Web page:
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  • Writer's pictureSteve Payne

Jesus In A King Cake

I wrote this song the morning after attending a Fat Tuesday party at Charly and Rhoda Hamilton's house a few years ago. I was the fortunate one to get Charly's baby Jesus work of art. I hope you enjoy it! (West Side Mural art by Charly Jupiter Hamilton)

History of The King Cake


The king cake is a mixture of a French pastry and a coffee cake. Its oval shape and festive colors give it a unique appeal. The original version features the royal colors of gold, purple, and green. Gold represents power, purple represents justice, and green signifies faith. The shape of the cake symbolizes the unity of faiths.


The base of the king cake is made of cinnamon dough that is braided together. The dough is covered with poured sugar and colored sugar sprinkles. Some varieties may even include fillings like cream cheese, strawberry, lemon, and other flavors.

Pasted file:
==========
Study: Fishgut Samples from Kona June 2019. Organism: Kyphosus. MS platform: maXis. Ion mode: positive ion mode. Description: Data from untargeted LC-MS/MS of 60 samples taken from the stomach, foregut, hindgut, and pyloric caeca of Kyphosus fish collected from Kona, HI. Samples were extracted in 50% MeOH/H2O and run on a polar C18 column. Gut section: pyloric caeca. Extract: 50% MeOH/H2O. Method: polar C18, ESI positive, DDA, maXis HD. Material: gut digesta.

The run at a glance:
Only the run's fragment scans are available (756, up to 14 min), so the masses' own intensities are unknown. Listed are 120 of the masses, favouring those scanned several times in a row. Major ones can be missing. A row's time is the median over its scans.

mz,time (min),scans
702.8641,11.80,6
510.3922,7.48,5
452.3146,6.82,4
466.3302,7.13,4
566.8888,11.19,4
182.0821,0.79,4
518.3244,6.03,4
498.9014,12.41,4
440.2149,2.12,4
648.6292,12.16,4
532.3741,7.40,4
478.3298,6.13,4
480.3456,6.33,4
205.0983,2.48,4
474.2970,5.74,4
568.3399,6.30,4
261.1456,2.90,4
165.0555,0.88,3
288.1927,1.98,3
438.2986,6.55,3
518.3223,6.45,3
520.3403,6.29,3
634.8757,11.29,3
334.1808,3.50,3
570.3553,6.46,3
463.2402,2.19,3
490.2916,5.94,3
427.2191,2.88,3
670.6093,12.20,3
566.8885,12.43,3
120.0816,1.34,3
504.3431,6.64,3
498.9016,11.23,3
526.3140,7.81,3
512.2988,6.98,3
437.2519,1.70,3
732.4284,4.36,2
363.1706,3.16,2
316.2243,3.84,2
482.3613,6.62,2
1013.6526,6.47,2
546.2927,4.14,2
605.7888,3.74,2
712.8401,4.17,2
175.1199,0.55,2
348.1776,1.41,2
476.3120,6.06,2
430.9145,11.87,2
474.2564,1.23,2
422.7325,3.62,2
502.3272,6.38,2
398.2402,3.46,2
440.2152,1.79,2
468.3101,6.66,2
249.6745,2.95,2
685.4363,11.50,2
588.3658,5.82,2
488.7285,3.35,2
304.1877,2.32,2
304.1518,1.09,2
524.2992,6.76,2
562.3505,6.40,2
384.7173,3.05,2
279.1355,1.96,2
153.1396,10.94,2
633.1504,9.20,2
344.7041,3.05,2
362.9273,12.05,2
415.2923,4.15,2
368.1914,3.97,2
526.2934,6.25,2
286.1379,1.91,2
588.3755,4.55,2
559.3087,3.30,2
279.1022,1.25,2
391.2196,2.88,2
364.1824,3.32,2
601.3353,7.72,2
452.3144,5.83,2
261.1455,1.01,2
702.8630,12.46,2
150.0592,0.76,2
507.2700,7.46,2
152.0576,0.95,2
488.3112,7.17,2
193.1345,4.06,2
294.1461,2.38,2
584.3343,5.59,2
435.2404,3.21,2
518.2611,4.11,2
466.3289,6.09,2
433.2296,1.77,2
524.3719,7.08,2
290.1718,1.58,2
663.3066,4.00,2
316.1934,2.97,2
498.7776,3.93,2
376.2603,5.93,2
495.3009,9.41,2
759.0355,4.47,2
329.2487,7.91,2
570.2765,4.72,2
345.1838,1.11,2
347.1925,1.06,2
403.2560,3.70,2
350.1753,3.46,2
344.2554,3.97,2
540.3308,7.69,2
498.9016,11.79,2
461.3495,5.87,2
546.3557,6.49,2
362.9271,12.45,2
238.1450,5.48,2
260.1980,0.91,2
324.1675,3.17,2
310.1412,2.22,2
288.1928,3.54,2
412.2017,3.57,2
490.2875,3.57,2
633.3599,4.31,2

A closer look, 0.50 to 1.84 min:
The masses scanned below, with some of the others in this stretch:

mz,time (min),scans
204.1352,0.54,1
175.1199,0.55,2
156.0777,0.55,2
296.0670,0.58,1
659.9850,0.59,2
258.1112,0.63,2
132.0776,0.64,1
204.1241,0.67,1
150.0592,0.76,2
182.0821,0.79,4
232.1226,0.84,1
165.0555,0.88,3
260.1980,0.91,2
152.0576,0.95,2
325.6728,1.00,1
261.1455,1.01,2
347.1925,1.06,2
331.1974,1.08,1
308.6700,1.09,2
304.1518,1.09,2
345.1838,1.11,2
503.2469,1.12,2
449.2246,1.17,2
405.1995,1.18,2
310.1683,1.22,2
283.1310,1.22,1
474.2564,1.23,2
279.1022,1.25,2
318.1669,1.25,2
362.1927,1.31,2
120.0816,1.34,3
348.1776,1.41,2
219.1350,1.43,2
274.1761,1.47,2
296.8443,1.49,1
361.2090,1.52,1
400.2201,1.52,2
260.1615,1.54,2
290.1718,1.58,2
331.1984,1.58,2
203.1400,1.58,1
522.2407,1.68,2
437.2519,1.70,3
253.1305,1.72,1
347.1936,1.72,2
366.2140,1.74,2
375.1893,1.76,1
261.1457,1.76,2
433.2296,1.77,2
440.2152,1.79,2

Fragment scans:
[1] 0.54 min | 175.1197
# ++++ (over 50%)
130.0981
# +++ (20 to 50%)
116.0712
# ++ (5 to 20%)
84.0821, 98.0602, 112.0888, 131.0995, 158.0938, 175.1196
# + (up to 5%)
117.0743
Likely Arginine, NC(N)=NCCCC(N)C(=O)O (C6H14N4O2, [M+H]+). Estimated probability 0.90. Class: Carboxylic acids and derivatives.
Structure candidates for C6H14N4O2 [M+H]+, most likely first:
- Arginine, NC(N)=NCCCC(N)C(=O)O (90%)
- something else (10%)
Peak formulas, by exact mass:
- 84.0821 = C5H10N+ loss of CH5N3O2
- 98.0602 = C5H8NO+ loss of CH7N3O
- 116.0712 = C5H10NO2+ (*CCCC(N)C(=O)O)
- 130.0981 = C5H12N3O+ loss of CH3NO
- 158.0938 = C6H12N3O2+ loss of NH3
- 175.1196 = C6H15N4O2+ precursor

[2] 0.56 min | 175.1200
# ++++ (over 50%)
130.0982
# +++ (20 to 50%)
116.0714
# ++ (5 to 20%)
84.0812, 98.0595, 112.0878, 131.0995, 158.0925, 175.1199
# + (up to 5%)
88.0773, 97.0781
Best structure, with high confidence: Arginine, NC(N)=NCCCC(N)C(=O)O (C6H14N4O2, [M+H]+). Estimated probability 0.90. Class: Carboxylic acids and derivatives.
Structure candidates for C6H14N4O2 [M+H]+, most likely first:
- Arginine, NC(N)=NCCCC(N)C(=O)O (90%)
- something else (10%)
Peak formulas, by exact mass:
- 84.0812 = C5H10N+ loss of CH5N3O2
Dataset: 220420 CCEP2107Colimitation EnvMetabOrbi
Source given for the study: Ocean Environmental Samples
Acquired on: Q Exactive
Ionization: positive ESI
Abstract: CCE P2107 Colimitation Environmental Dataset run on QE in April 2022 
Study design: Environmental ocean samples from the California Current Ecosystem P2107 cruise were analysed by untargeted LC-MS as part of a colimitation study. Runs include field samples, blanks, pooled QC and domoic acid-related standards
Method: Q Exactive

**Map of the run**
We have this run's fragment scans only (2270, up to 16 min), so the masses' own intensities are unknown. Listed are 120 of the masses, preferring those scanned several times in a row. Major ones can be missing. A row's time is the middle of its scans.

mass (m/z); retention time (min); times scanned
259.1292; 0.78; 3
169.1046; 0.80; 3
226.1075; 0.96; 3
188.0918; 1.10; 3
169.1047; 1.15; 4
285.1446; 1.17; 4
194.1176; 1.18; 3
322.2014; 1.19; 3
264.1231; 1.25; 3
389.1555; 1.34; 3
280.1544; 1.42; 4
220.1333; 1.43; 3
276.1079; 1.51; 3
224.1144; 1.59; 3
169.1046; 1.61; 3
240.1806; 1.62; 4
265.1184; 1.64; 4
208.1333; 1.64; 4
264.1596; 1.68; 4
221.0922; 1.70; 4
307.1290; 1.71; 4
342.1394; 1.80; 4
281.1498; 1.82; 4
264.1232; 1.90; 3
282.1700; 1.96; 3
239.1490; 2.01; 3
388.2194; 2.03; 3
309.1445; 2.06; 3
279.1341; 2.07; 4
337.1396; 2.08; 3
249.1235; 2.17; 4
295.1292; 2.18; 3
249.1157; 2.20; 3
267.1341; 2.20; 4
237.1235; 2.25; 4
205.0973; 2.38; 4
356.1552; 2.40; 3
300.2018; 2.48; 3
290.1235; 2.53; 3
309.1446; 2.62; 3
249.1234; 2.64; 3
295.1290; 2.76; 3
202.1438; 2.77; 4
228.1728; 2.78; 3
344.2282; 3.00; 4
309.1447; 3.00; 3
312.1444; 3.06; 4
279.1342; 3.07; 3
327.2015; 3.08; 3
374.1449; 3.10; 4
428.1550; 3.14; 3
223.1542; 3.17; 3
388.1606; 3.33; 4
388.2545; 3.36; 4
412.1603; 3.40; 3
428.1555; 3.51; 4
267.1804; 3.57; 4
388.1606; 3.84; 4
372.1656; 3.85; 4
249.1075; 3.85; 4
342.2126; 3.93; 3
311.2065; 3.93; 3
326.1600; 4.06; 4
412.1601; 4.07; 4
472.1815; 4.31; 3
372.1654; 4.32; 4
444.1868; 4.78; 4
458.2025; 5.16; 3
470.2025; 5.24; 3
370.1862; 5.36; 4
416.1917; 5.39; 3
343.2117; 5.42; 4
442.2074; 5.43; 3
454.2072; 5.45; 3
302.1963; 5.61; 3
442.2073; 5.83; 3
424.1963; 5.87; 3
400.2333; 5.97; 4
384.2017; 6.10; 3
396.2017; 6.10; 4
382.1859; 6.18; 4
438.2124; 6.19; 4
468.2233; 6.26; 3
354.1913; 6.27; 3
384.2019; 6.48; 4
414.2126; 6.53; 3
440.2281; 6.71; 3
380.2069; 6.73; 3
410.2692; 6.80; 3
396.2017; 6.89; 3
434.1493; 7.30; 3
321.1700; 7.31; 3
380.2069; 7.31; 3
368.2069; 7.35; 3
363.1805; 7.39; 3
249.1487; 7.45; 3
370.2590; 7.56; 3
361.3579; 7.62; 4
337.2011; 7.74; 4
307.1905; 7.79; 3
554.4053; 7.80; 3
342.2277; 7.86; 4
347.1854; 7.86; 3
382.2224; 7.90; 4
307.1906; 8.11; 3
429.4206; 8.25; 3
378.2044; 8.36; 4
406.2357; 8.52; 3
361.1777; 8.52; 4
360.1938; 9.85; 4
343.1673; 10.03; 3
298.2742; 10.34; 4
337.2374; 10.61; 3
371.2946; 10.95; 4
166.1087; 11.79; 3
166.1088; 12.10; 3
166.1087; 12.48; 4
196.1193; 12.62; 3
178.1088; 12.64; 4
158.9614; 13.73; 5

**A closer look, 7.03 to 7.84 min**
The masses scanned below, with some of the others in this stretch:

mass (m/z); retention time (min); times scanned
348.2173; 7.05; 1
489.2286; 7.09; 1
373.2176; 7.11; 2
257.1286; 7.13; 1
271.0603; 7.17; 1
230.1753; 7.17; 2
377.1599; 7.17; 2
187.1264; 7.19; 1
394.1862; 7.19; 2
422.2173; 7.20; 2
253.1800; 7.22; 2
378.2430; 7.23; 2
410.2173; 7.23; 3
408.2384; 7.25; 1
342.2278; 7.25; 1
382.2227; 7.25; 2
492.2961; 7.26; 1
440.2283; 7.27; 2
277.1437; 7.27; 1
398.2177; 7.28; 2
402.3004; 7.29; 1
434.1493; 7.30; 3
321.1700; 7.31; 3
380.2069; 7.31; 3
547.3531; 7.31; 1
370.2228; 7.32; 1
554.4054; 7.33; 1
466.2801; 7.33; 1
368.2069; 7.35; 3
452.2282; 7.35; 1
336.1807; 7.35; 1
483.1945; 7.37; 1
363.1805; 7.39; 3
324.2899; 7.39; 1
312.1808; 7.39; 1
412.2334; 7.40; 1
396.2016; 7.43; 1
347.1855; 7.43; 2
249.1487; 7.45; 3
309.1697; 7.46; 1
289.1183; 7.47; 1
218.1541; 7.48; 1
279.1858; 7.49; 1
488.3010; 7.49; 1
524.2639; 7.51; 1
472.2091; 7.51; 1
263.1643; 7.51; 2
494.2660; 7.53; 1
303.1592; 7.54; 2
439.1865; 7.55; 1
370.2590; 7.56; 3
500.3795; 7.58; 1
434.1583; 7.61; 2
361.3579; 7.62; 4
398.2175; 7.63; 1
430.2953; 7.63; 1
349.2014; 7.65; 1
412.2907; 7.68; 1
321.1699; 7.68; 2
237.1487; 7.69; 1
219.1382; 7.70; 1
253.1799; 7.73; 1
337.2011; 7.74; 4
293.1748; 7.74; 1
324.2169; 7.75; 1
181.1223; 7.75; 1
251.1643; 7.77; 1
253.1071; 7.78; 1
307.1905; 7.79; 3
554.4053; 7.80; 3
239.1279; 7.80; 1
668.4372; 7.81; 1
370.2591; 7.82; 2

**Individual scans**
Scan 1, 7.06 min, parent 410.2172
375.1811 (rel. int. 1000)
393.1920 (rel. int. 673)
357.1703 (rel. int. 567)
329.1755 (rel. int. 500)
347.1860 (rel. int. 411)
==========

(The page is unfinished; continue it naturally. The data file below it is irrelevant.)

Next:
At Caluda’s, we braid our dough and create colored sugars in-house by hand. It’s important to note that there are many king cake versions that contain a variety of ingredients. However, the colored sugar or icing, cinnamon dough, and oval shape are consistent throughout most recipes.


It is believed that the king cake tradition originated in France and was brought to New Orleans in 1870. The French version of this local delicacy is made of an almond-filled puff pastry that gives off a flaky texture. It also features a decorative pattern and is sometimes topped with a paper crown. The New Orleans style cake shares more similarities with the Spanish or Latin version, which is ring-shaped and topped with icing and candied fruit.


If you've been in New Orleans for carnival season, or if you're lucky enough to taste a cake from there that has arrived in the mail, there's a pretty good chance that yes, there is a plastic baby that comes with your cake.

The baby, meant to represent Jesus, has become a fixture of the king cake (galette des rois in France or rosca de reyes as it's called in Mexico). It's a frosted yeast dough cake that New Orleans bakeries churn out between King's Day, January 6th, and Fat Tuesday, the last day of indulgence before Lent.

But just how that baby got in the cake is a strange tale – featuring a crafty traveling salesman — that's worthy of the best Mardi Gras lore and ritual.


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